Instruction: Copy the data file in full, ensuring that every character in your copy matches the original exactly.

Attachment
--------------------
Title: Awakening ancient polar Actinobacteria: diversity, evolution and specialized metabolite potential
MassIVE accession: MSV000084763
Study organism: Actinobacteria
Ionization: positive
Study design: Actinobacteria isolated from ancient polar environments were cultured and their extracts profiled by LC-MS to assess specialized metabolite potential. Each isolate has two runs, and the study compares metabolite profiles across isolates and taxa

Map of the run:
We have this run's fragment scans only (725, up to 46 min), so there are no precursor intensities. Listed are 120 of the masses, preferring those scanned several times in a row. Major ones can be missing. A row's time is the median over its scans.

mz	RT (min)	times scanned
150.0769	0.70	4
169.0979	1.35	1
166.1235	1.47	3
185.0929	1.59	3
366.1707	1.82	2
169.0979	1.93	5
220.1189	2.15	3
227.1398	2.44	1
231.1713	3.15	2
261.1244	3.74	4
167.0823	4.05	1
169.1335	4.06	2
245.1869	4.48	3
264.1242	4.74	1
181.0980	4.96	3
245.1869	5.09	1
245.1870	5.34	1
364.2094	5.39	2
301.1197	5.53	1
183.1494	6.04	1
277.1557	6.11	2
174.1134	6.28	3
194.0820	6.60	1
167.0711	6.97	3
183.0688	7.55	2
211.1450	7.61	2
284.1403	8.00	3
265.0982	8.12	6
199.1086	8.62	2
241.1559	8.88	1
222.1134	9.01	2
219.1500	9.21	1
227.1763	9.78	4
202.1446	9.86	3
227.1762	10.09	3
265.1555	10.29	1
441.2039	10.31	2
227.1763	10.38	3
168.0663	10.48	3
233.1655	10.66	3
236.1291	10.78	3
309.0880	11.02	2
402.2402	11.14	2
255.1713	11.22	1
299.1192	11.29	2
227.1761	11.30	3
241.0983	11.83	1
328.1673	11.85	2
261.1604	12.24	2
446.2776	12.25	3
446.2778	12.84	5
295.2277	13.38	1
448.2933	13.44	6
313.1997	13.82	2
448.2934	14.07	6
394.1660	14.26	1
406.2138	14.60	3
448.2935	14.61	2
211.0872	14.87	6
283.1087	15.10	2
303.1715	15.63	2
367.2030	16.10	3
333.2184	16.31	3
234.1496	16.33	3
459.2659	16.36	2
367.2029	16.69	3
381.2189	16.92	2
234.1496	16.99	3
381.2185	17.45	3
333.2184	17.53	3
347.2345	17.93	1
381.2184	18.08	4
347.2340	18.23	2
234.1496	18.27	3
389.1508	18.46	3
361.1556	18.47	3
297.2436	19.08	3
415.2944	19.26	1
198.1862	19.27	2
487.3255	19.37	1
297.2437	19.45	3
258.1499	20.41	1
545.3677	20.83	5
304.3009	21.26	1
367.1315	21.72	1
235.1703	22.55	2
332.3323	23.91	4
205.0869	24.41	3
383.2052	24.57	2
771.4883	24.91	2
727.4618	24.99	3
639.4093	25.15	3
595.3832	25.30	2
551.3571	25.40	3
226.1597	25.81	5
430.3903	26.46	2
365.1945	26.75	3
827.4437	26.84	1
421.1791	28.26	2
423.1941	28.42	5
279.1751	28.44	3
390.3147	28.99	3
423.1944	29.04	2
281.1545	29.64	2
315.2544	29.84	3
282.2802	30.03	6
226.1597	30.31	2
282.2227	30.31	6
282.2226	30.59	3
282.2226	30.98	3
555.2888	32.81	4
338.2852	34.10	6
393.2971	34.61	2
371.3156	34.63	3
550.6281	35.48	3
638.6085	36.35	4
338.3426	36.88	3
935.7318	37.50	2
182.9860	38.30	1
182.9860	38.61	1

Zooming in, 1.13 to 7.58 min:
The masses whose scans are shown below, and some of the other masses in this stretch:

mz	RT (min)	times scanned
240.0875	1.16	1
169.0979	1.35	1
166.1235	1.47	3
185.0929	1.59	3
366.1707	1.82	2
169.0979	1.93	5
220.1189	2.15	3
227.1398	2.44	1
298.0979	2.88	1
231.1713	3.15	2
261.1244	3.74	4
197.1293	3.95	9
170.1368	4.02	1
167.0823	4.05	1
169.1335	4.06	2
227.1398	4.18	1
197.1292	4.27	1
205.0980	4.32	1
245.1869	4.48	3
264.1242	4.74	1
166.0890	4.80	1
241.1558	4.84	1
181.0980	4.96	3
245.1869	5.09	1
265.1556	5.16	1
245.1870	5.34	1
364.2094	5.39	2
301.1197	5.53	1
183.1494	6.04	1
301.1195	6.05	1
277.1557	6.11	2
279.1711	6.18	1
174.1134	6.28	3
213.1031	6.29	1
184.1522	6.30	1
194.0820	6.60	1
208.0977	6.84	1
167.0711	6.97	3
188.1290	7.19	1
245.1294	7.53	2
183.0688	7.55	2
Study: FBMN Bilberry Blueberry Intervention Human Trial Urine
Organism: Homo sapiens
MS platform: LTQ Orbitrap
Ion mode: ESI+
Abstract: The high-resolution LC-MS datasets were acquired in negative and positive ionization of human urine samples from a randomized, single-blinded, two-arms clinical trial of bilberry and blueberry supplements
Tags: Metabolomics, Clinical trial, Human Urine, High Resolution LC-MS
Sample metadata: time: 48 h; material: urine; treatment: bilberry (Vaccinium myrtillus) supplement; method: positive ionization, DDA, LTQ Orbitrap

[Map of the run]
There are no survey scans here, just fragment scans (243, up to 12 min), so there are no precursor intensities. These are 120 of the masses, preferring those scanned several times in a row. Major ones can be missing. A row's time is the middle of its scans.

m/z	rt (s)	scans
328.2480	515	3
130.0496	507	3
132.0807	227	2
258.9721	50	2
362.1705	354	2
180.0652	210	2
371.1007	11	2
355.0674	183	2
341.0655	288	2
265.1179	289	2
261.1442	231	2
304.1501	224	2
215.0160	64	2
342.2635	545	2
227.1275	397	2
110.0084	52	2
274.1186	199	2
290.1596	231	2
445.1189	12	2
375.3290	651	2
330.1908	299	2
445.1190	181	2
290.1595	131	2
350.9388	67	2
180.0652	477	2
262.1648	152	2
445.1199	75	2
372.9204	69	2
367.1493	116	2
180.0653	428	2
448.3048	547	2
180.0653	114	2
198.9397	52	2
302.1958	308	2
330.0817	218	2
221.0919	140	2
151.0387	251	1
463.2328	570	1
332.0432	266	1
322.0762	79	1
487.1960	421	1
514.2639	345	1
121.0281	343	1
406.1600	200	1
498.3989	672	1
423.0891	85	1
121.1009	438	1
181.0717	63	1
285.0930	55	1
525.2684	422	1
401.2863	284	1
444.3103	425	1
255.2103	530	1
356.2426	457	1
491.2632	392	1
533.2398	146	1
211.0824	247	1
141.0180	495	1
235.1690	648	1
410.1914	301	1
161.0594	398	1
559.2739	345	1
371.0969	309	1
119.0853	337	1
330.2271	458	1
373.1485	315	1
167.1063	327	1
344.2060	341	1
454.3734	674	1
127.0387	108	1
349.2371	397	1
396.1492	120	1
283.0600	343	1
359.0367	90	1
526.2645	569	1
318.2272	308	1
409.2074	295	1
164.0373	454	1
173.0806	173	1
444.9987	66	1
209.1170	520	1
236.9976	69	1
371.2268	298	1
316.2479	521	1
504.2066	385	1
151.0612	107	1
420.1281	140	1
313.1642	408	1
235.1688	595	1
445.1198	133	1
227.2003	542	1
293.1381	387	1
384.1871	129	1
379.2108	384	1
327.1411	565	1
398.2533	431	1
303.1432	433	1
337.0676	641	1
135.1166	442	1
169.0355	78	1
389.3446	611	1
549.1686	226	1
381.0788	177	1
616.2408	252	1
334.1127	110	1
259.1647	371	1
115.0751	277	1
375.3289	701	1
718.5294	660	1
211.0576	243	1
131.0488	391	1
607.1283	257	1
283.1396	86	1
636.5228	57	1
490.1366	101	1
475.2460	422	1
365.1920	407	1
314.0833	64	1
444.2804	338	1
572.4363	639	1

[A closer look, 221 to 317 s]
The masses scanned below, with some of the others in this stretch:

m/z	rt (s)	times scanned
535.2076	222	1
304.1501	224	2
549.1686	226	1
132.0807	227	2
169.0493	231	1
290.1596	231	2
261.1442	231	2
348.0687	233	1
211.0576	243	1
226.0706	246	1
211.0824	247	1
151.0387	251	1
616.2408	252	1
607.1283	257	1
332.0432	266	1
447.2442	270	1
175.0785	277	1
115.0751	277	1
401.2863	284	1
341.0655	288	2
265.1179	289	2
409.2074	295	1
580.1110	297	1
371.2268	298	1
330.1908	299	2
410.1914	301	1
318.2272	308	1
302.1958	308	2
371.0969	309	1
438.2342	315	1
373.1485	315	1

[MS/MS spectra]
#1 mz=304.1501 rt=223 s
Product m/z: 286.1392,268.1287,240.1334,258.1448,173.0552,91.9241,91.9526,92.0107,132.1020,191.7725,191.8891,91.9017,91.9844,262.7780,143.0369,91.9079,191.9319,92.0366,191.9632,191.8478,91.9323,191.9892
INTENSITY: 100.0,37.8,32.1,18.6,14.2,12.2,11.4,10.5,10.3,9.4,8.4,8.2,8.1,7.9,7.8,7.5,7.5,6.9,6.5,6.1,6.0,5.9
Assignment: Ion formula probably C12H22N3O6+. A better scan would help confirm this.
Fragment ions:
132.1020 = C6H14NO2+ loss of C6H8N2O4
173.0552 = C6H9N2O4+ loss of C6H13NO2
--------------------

Title: Awakening ancient polar Actinobacteria: diversity, evolution and specialized metabolite potential
MassIVE accession: MSV000084763
Study organism: Actinobacteria
Ionization: positive
Study design: Actinobacteria isolated from ancient polar environments were cultured and their extracts profiled by LC-MS to assess specialized metabolite potential. Each isolate has two runs, and the study compares metabolite profiles across isolates and taxa

Map of the run:
We have this run's fragment scans only (725, up to 46 min), so there are no precursor intensities. Listed are 120 of the masses, preferring those scanned several times in a row. Major ones can be missing. A row's time is the median over its scans.

mz	RT (min)	times scanned
150.0769	0.70	4
169.0979	1.35	1
166.1235	1.47	3
185.0929	1.59	3
366.1707	1.82	2
169.0979	1.93	5
220.1189	2.15	3
227.1398	2.44	1
231.1713	3.15	2
261.1244	3.74	4
167.0823	4.05	1
169.1335	4.06	2
245.1869	4.48	3
264.1242	4.74	1
181.0980	4.96	3
245.1869	5.09	1
245.1870	5.34	1
364.2094	5.39	2
301.1197	5.53	1
183.1494	6.04	1
277.1557	6.11	2
174.1134	6.28	3
194.0820	6.60	1
167.0711	6.97	3
183.0688	7.55	2
211.1450	7.61	2
284.1403	8.00	3
265.0982	8.12	6
199.1086	8.62	2
241.1559	8.88	1
222.1134	9.01	2
219.1500	9.21	1
227.1763	9.78	4
202.1446	9.86	3
227.1762	10.09	3
265.1555	10.29	1
441.2039	10.31	2
227.1763	10.38	3
168.0663	10.48	3
233.1655	10.66	3
236.1291	10.78	3
309.0880	11.02	2
402.2402	11.14	2
255.1713	11.22	1
299.1192	11.29	2
227.1761	11.30	3
241.0983	11.83	1
328.1673	11.85	2
261.1604	12.24	2
446.2776	12.25	3
446.2778	12.84	5
295.2277	13.38	1
448.2933	13.44	6
313.1997	13.82	2
448.2934	14.07	6
394.1660	14.26	1
406.2138	14.60	3
448.2935	14.61	2
211.0872	14.87	6
283.1087	15.10	2
303.1715	15.63	2
367.2030	16.10	3
333.2184	16.31	3
234.1496	16.33	3
459.2659	16.36	2
367.2029	16.69	3
381.2189	16.92	2
234.1496	16.99	3
381.2185	17.45	3
333.2184	17.53	3
347.2345	17.93	1
381.2184	18.08	4
347.2340	18.23	2
234.1496	18.27	3
389.1508	18.46	3
361.1556	18.47	3
297.2436	19.08	3
415.2944	19.26	1
198.1862	19.27	2
487.3255	19.37	1
297.2437	19.45	3
258.1499	20.41	1
545.3677	20.83	5
304.3009	21.26	1
367.1315	21.72	1
235.1703	22.55	2
332.3323	23.91	4
205.0869	24.41	3
383.2052	24.57	2
771.4883	24.91	2
727.4618	24.99	3
639.4093	25.15	3
595.3832	25.30	2
551.3571	25.40	3
226.1597	25.81	5
430.3903	26.46	2
365.1945	26.75	3
827.4437	26.84	1
421.1791	28.26	2
423.1941	28.42	5
279.1751	28.44	3
390.3147	28.99	3
423.1944	29.04	2
281.1545	29.64	2
315.2544	29.84	3
282.2802	30.03	6
226.1597	30.31	2
282.2227	30.31	6
282.2226	30.59	3
282.2226	30.98	3
555.2888	32.81	4
338.2852	34.10	6
393.2971	34.61	2
371.3156	34.63	3
550.6281	35.48	3
638.6085	36.35	4
338.3426	36.88	3
935.7318	37.50	2
182.9860	38.30	1
182.9860	38.61	1

Zooming in, 1.13 to 7.58 min:
The masses whose scans are shown below, and some of the other masses in this stretch:

mz	RT (min)	times scanned
240.0875	1.16	1
169.0979	1.35	1
166.1235	1.47	3
185.0929	1.59	3
366.1707	1.82	2
169.0979	1.93	5
220.1189	2.15	3
227.1398	2.44	1
298.0979	2.88	1
231.1713	3.15	2
261.1244	3.74	4
197.1293	3.95	9
170.1368	4.02	1
167.0823	4.05	1
169.1335	4.06	2
227.1398	4.18	1
197.1292	4.27	1
205.0980	4.32	1
245.1869	4.48	3
264.1242	4.74	1
166.0890	4.80	1
241.1558	4.84	1
181.0980	4.96	3
245.1869	5.09	1
265.1556	5.16	1
245.1870	5.34	1
364.2094	5.39	2
301.1197	5.53	1
183.1494	6.04	1
301.1195	6.05	1
277.1557	6.11	2
279.1711	6.18	1
174.1134	6.28	3
213.1031	6.29	1
184.1522	6.30	1
194.0820	6.60	1
208.0977	6.84	1
167.0711	6.97	3
188.1290	7.19	1
245.1294	7.53	2
183.0688	7.55	2
Study: FBMN Bilberry Blueberry Intervention Human Trial Urine
Organism: Homo sapiens
MS platform: LTQ Orbitrap
Ion mode: ESI+
Abstract: The high-resolution LC-MS datasets were acquired in negative and positive ionization of human urine samples from a randomized, single-blinded, two-arms clinical trial of bilberry and blueberry supplements
Tags: Metabolomics, Clinical trial, Human Urine, High Resolution LC-MS
Sample metadata: time: 48 h; material: urine; treatment: bilberry (Vaccinium myrtillus) supplement; method: positive ionization, DDA, LTQ Orbitrap

[Map of the run]
There are no survey scans here, just fragment scans (243, up to 12 min), so there are no precursor intensities. These are 120 of the masses, preferring those scanned several times in a row. Major ones can be missing. A row's time is the middle of its scans.

m/z	rt (s)	scans
328.2480	515	3
130.0496	507	3
132.0807	227	2
258.9721	50	2
362.1705	354	2
180.0652	210	2
371.1007	11	2
355.0674	183	2
341.0655	288	2
265.1179	289	2
261.1442	231	2
304.1501	224	2
215.0160	64	2
342.2635	545	2
227.1275	397	2
110.0084	52	2
274.1186	199	2
290.1596	231	2
445.1189	12	2
375.3290	651	2
330.1908	299	2
445.1190	181	2
290.1595	131	2
350.9388	67	2
180.0652	477	2
262.1648	152	2
445.1199	75	2
372.9204	69	2
367.1493	116	2
180.0653	428	2
448.3048	547	2
180.0653	114	2
198.9397	52	2
302.1958	308	2
330.0817	218	2
221.0919	140	2
151.0387	251	1
463.2328	570	1
332.0432	266	1
322.0762	79	1
487.1960	421	1
514.2639	345	1
121.0281	343	1
406.1600	200	1
498.3989	672	1
423.0891	85	1
121.1009	438	1
181.0717	63	1
285.0930	55	1
525.2684	422	1
401.2863	284	1
444.3103	425	1
255.2103	530	1
356.2426	457	1
491.2632	392	1
533.2398	146	1
211.0824	247	1
141.0180	495	1
235.1690	648	1
410.1914	301	1
161.0594	398	1
559.2739	345	1
371.0969	309	1
119.0853	337	1
330.2271	458	1
373.1485	315	1
167.1063	327	1
344.2060	341	1
454.3734	674	1
127.0387	108	1
349.2371	397	1
396.1492	120	1
283.0600	343	1
359.0367	90	1
526.2645	569	1
318.2272	308	1
409.2074	295	1
164.0373	454	1
173.0806	173	1
444.9987	66	1
209.1170	520	1
236.9976	69	1
371.2268	298	1
316.2479	521	1
504.2066	385	1
151.0612	107	1
420.1281	140	1
313.1642	408	1
235.1688	595	1
445.1198	133	1
227.2003	542	1
293.1381	387	1
384.1871	129	1
379.2108	384	1
327.1411	565	1
398.2533	431	1
303.1432	433	1
337.0676	641	1
135.1166	442	1
169.0355	78	1
389.3446	611	1
549.1686	226	1
381.0788	177	1
616.2408	252	1
334.1127	110	1
259.1647	371	1
115.0751	277	1
375.3289	701	1
718.5294	660	1
211.0576	243	1
131.0488	391	1
607.1283	257	1
283.1396	86	1
636.5228	57	1
490.1366	101	1
475.2460	422	1
365.1920	407	1
314.0833	64	1
444.2804	338	1
572.4363	639	1

[A closer look, 221 to 317 s]
The masses scanned below, with some of the others in this stretch:

m/z	rt (s)	times scanned
535.2076	222	1
304.1501	224	2
549.1686	226	1
132.0807	227	2
169.0493	231	1
290.1596	231	2
261.1442	231	2
348.0687	233	1
211.0576	243	1
226.0706	246	1
211.0824	247	1
151.0387	251	1
616.2408	252	1
607.1283	257	1
332.0432	266	1
447.2442	270	1
175.0785	277	1
115.0751	277	1
401.2863	284	1
341.0655	288	2
265.1179	289	2
409.2074	295	1
580.1110	297	1
371.2268	298	1
330.1908	299	2
410.1914	301	1
318.2272	308	1
302.1958	308	2
371.0969	309	1
438.2342	315	1
373.1485	315	1

[MS/MS spectra]
#1 mz=304.1501 rt=223 s
Product m/z: 286.1392,268.1287,240.1334,258.1448,173.0552,91.9241,91.9526,92.0107,132.1020,191.7725,191.8891,91.9017,91.9844,262.7780,143.0369,91.9079,191.9319,92.0366,191.9632,191.8478,91.9323,191.9892
INTENSITY: 100.0,37.8,32.1,18.6,14.2,12.2,11.4,10.5,10.3,9.4,8.4,8.2,8.1,7.9,7.8,7.5,7.5,6.9,6.5,6.1,6.0,5.9
Assignment: Ion formula probably C12H22N3O6+. A better scan would help confirm this.
Fragment ions:
132.1020 = C6H14NO2+ loss of C6H8N2O4
173.0552 = C6H9N2O4+ loss of C6H13NO2